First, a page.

According to the 2011 Census, the population of Arunachal Pradesh was 1,382,611 with a density of 17 persons per km2. There are a large number of tribes in the State, and each lives in a specific geographical location. They mostly remain confined within their own communities, speak their own native language, and follow a distinct culture and tradition [18, 19].
A survey on substance use was conducted in the Changlang district of the State (1998–2000) . The population of the district was about 125,422, with 36% tribal population in the 2001 Census (see Additional file 1). The major tribes of the district are Tangsa, Singpho, Khamti and Tutsa. Of these, the Tangsa tribe has the largest population and accounts for 45% of the total tribal population in the district, followed by the Singpho tribe (7.5%), and the Tutsa and Khamti tribes (8.7%). The Tangsa mostly live together in clusters particularly at high altitude and traditionally worship supernatural powers and nature deities, but have gradually started following other religions such as Hinduism, Buddhism and Christianity. The Singpho tribe mostly lives in foothill areas close to rivers in the region, follow Buddhism, and traditionally practice meditation . Khamti is the only tribe with their own script and knowledge of the medicinal value of plants. Culturally, they are close to Singpho and follow Buddhism. Another tribe of the district is the Tutsa who live in some isolated regions toward the high hills and follow different cultural beliefs and practices. Each of these tribes lives in its own group within a geographical boundary and does not intermarry. They are distinguished by their racial appearance and colorful traditional style of dress.
A list of the census villages of Changlang district was used as the sampling frame for the substance use survey. A total of 65 villages were selected randomly and survey households in each village were selected using the method of systematic sampling. The required sample size and detailed survey plan was described elsewhere . Primary Health Center staff working in the community were trained to collect the information through a structured questionnaire. The head or most senior person of the household was interviewed to collect general household information. Individual information on opium use was recorded by interviewing each individual aged 15 years or older in the household. An individual who was currently consuming opium in any form and was a regular user for at least one month previously, was recorded as an opium user. Household members were interviewed separately to maintain privacy and accuracy of information regarding opium and other substance use, age of initiation and their relationship with other opium users in the family, if any. General information on ethnicity, religion, education, demographic and socioeconomic factors was also collected. During the survey, opium users underwent counseling by the interviewer individually and were given appropriate advice .
Sample data of 3421 individuals aged ≥ 15 years were extracted from the substance use survey (1998–2000) in Changlang district. The original data contained the records of 5135 individual respondents collected from 1092 households in 65 villages. Of these 65 selected villages, Tangsa were concentrated in 34 villages, Singpho in 11 villages, Khamti in 5 villages and Tutsas in 3 villages. The sample proportion of these tribes, e.g., Tangsa (13%), Singpho (12%), Tutsa and Khamti (10%) were similar to their proportion of the population in the district (see Additional file 1). Other tribes (Lisu, etc.) were also recorded in some samples of the villages, but they were not included in the analysis as none used opium.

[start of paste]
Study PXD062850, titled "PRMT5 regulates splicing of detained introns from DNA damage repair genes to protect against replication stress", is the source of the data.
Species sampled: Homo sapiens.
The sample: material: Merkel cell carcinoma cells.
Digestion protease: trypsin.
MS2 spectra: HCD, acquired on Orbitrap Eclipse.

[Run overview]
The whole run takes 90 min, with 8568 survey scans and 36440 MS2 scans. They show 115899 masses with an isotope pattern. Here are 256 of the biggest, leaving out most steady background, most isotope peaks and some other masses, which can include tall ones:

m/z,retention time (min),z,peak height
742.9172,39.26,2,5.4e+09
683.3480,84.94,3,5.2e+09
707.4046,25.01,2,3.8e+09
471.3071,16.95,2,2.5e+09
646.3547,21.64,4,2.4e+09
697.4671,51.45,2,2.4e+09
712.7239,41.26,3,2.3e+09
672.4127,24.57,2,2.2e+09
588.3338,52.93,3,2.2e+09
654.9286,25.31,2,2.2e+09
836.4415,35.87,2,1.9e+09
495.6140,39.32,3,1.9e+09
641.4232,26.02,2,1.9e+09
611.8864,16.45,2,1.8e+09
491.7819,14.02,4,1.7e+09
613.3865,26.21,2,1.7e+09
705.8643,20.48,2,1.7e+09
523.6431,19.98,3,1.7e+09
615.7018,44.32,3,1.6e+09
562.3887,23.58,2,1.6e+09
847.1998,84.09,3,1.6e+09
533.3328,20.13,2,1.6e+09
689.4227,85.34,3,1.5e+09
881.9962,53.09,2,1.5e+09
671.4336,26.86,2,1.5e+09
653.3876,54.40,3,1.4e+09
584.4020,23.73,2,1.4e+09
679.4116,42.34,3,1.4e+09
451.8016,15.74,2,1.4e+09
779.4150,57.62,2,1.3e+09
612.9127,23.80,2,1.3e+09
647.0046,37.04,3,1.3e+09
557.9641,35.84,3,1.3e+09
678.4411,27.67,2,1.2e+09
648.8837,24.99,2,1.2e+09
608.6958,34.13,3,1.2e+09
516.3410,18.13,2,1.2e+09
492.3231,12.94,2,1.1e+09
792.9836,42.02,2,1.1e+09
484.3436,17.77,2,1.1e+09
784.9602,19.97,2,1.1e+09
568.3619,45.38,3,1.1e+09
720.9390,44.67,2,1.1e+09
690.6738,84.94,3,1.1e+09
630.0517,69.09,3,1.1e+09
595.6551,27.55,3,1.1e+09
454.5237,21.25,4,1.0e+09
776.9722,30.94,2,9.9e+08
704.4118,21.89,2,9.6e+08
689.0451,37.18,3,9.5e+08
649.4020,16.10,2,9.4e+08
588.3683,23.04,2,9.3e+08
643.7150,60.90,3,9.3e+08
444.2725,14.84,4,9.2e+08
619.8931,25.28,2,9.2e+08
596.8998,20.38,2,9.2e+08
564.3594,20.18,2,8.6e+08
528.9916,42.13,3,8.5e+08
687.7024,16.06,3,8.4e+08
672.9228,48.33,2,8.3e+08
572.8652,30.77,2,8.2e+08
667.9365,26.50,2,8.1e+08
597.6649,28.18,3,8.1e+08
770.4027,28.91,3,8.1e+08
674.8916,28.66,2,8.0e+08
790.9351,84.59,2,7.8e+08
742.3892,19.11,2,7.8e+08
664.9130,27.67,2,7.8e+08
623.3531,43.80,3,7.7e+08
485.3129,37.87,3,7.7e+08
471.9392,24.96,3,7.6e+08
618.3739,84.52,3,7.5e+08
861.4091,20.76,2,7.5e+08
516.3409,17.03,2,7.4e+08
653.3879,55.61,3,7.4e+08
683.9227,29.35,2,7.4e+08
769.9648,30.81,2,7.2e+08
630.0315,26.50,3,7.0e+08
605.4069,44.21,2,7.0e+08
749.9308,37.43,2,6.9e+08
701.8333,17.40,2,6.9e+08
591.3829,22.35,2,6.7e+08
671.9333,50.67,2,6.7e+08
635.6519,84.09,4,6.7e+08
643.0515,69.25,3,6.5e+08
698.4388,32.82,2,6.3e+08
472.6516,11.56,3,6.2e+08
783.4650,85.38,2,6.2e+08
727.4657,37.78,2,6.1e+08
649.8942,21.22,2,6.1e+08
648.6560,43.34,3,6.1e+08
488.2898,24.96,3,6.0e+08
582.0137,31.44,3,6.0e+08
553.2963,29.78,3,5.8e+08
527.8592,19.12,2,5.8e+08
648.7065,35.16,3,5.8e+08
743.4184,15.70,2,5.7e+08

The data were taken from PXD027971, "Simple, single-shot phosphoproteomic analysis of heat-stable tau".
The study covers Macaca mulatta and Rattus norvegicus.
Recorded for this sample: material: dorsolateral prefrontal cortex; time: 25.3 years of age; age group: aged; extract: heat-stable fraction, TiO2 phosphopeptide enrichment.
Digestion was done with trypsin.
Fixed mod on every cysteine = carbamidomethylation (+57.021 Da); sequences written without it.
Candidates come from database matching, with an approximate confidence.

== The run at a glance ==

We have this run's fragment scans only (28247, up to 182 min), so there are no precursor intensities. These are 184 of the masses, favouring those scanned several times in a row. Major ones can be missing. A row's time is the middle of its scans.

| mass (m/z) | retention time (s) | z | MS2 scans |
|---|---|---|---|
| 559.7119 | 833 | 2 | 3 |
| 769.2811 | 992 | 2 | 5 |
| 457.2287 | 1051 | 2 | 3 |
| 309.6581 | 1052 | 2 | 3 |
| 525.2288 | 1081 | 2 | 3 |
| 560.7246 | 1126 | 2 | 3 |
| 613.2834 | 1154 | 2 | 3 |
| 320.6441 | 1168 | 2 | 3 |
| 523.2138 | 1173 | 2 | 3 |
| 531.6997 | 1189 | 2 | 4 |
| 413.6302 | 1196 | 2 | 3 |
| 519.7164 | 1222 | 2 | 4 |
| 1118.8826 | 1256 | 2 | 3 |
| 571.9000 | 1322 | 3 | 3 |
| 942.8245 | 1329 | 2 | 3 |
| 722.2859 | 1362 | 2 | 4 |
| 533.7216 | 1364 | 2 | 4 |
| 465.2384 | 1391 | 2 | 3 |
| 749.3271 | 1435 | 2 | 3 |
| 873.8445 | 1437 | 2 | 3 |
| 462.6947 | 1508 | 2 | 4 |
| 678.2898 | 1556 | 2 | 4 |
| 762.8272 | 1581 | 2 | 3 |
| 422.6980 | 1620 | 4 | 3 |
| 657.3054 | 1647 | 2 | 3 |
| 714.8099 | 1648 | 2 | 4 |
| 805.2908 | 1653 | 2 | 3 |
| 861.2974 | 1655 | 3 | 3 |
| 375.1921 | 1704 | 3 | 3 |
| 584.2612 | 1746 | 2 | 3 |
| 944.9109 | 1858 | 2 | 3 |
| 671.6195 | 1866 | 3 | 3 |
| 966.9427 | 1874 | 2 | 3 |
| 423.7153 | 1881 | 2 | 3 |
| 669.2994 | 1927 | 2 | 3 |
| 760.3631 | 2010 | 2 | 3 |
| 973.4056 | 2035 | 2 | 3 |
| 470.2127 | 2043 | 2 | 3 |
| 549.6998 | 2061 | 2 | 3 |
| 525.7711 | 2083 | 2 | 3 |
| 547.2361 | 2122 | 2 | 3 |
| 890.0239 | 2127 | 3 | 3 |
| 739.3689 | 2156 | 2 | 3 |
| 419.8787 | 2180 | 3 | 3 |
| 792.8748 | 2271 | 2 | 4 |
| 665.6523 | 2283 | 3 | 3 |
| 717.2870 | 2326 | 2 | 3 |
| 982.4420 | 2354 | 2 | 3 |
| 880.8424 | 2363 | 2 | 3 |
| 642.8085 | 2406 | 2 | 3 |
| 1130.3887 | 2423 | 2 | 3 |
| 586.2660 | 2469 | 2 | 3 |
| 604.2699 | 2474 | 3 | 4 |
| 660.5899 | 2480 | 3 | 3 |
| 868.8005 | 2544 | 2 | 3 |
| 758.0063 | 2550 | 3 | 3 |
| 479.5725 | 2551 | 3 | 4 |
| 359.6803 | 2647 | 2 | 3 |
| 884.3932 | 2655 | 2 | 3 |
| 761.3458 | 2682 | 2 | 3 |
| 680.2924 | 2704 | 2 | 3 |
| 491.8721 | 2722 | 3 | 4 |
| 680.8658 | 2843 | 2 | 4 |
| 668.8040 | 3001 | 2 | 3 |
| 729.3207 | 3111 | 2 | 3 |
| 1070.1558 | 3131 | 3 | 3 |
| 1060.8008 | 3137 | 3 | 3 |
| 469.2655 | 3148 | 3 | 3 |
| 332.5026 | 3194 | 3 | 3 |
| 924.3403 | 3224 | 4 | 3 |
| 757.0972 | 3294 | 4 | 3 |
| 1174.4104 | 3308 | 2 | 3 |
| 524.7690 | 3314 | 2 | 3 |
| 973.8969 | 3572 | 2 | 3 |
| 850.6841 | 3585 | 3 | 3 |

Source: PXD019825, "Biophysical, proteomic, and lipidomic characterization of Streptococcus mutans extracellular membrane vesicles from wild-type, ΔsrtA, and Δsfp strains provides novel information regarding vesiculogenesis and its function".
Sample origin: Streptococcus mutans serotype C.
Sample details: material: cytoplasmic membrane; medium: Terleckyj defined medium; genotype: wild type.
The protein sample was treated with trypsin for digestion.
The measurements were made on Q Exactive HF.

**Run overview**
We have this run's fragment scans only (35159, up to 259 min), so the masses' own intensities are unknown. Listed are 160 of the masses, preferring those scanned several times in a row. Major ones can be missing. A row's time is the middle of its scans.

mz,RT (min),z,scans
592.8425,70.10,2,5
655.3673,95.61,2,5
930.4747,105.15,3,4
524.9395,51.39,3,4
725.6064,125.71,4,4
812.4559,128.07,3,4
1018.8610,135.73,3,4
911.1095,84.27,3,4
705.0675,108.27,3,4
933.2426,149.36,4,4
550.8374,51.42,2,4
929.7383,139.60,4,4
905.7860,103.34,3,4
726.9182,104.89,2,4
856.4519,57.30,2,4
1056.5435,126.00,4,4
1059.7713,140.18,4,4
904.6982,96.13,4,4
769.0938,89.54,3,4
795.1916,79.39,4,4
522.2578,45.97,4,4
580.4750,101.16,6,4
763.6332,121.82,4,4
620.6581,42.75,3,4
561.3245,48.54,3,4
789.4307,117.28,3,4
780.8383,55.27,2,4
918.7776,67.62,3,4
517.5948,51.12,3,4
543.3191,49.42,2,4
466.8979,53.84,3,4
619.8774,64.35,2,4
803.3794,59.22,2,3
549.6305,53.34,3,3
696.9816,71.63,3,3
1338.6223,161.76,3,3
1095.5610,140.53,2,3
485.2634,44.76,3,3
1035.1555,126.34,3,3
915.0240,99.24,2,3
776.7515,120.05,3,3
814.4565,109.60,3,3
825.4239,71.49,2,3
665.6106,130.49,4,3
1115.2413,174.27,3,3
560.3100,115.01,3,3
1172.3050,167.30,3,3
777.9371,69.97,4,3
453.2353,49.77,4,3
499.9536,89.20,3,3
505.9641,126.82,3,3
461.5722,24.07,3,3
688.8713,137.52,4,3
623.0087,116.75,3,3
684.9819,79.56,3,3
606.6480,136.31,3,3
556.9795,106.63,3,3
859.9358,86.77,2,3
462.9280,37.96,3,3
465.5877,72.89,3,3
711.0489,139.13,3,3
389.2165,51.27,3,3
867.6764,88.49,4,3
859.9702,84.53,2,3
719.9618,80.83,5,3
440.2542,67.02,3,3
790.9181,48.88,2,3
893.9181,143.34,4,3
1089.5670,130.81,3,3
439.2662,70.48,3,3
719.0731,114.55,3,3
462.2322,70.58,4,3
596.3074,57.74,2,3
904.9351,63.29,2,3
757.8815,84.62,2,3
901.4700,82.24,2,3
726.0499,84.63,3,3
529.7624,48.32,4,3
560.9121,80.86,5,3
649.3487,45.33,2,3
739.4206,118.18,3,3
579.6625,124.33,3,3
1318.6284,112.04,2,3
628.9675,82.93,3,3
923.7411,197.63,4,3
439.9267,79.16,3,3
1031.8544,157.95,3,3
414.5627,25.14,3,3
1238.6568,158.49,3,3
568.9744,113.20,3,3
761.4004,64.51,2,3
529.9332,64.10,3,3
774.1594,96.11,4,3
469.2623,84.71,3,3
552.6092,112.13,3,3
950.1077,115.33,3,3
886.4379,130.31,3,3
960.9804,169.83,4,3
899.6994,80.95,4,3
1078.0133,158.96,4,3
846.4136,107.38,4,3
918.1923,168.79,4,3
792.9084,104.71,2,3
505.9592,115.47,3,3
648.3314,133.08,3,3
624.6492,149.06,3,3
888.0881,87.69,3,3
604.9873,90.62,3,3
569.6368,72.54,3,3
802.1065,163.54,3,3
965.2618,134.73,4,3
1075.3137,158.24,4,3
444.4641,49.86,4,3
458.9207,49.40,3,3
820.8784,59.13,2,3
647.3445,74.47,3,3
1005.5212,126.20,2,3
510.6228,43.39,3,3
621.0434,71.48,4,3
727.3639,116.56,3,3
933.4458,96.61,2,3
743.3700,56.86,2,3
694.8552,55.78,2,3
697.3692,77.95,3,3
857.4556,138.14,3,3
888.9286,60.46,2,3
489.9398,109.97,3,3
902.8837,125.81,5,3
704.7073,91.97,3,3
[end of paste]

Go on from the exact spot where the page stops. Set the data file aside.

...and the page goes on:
Data description and analysis
Sociodemographic information, such as age, education, and occupation of respondents, was categorized to assess any association with the prevalence of opium use. Age was categorized into three groups as 15–34, 35–54 and ≥ 55 years. Occupation was categorized as unemployed, self-employed (businessman, farmer, professional) and employed (job with regular income, pensioner). The religion of the tribes was recorded as Hindu, Christian, Buddhist and Indigenous. The education of the respondents was categorized as illiterate, primary, middle, and secondary or above.
The analysis included 1795 male and 1626 female respondents with mean age ± standard deviation (SD) of 34.3 ± 16.7 years and 33.3 ± 15.3 years, respectively. Sociodemographic differences in the prevalence of opium use in the different tribes were analyzed and compared using the Chi-square test. Multivariate logistic regression analysis  was applied to identify the factors associated with opium use. Odds ratios were estimated using the multivariate logistic regression model and named as multivariate rate ratios (MRR). The variables included in the multivariate model to study the factors associated with opium use were age, education, occupation, ethnic group, marital status, religion and household size of respondents. As opium use among female respondents was low, some of the sub-groups were merged or dropped to improve the estimates of odds ratios. The data were analysed using IBM SPSS statistics for windows version 19.0 (Armonk, NY, USA).
The survey was conducted by the Regional Medical Research Centre after obtaining approval from the Scientific Advisory Committee constituted by the Indian Council of Medical Research and ethical requirements were followed. The consent of the village head was obtained before conducting the survey, as well as individual consent from the household before interview .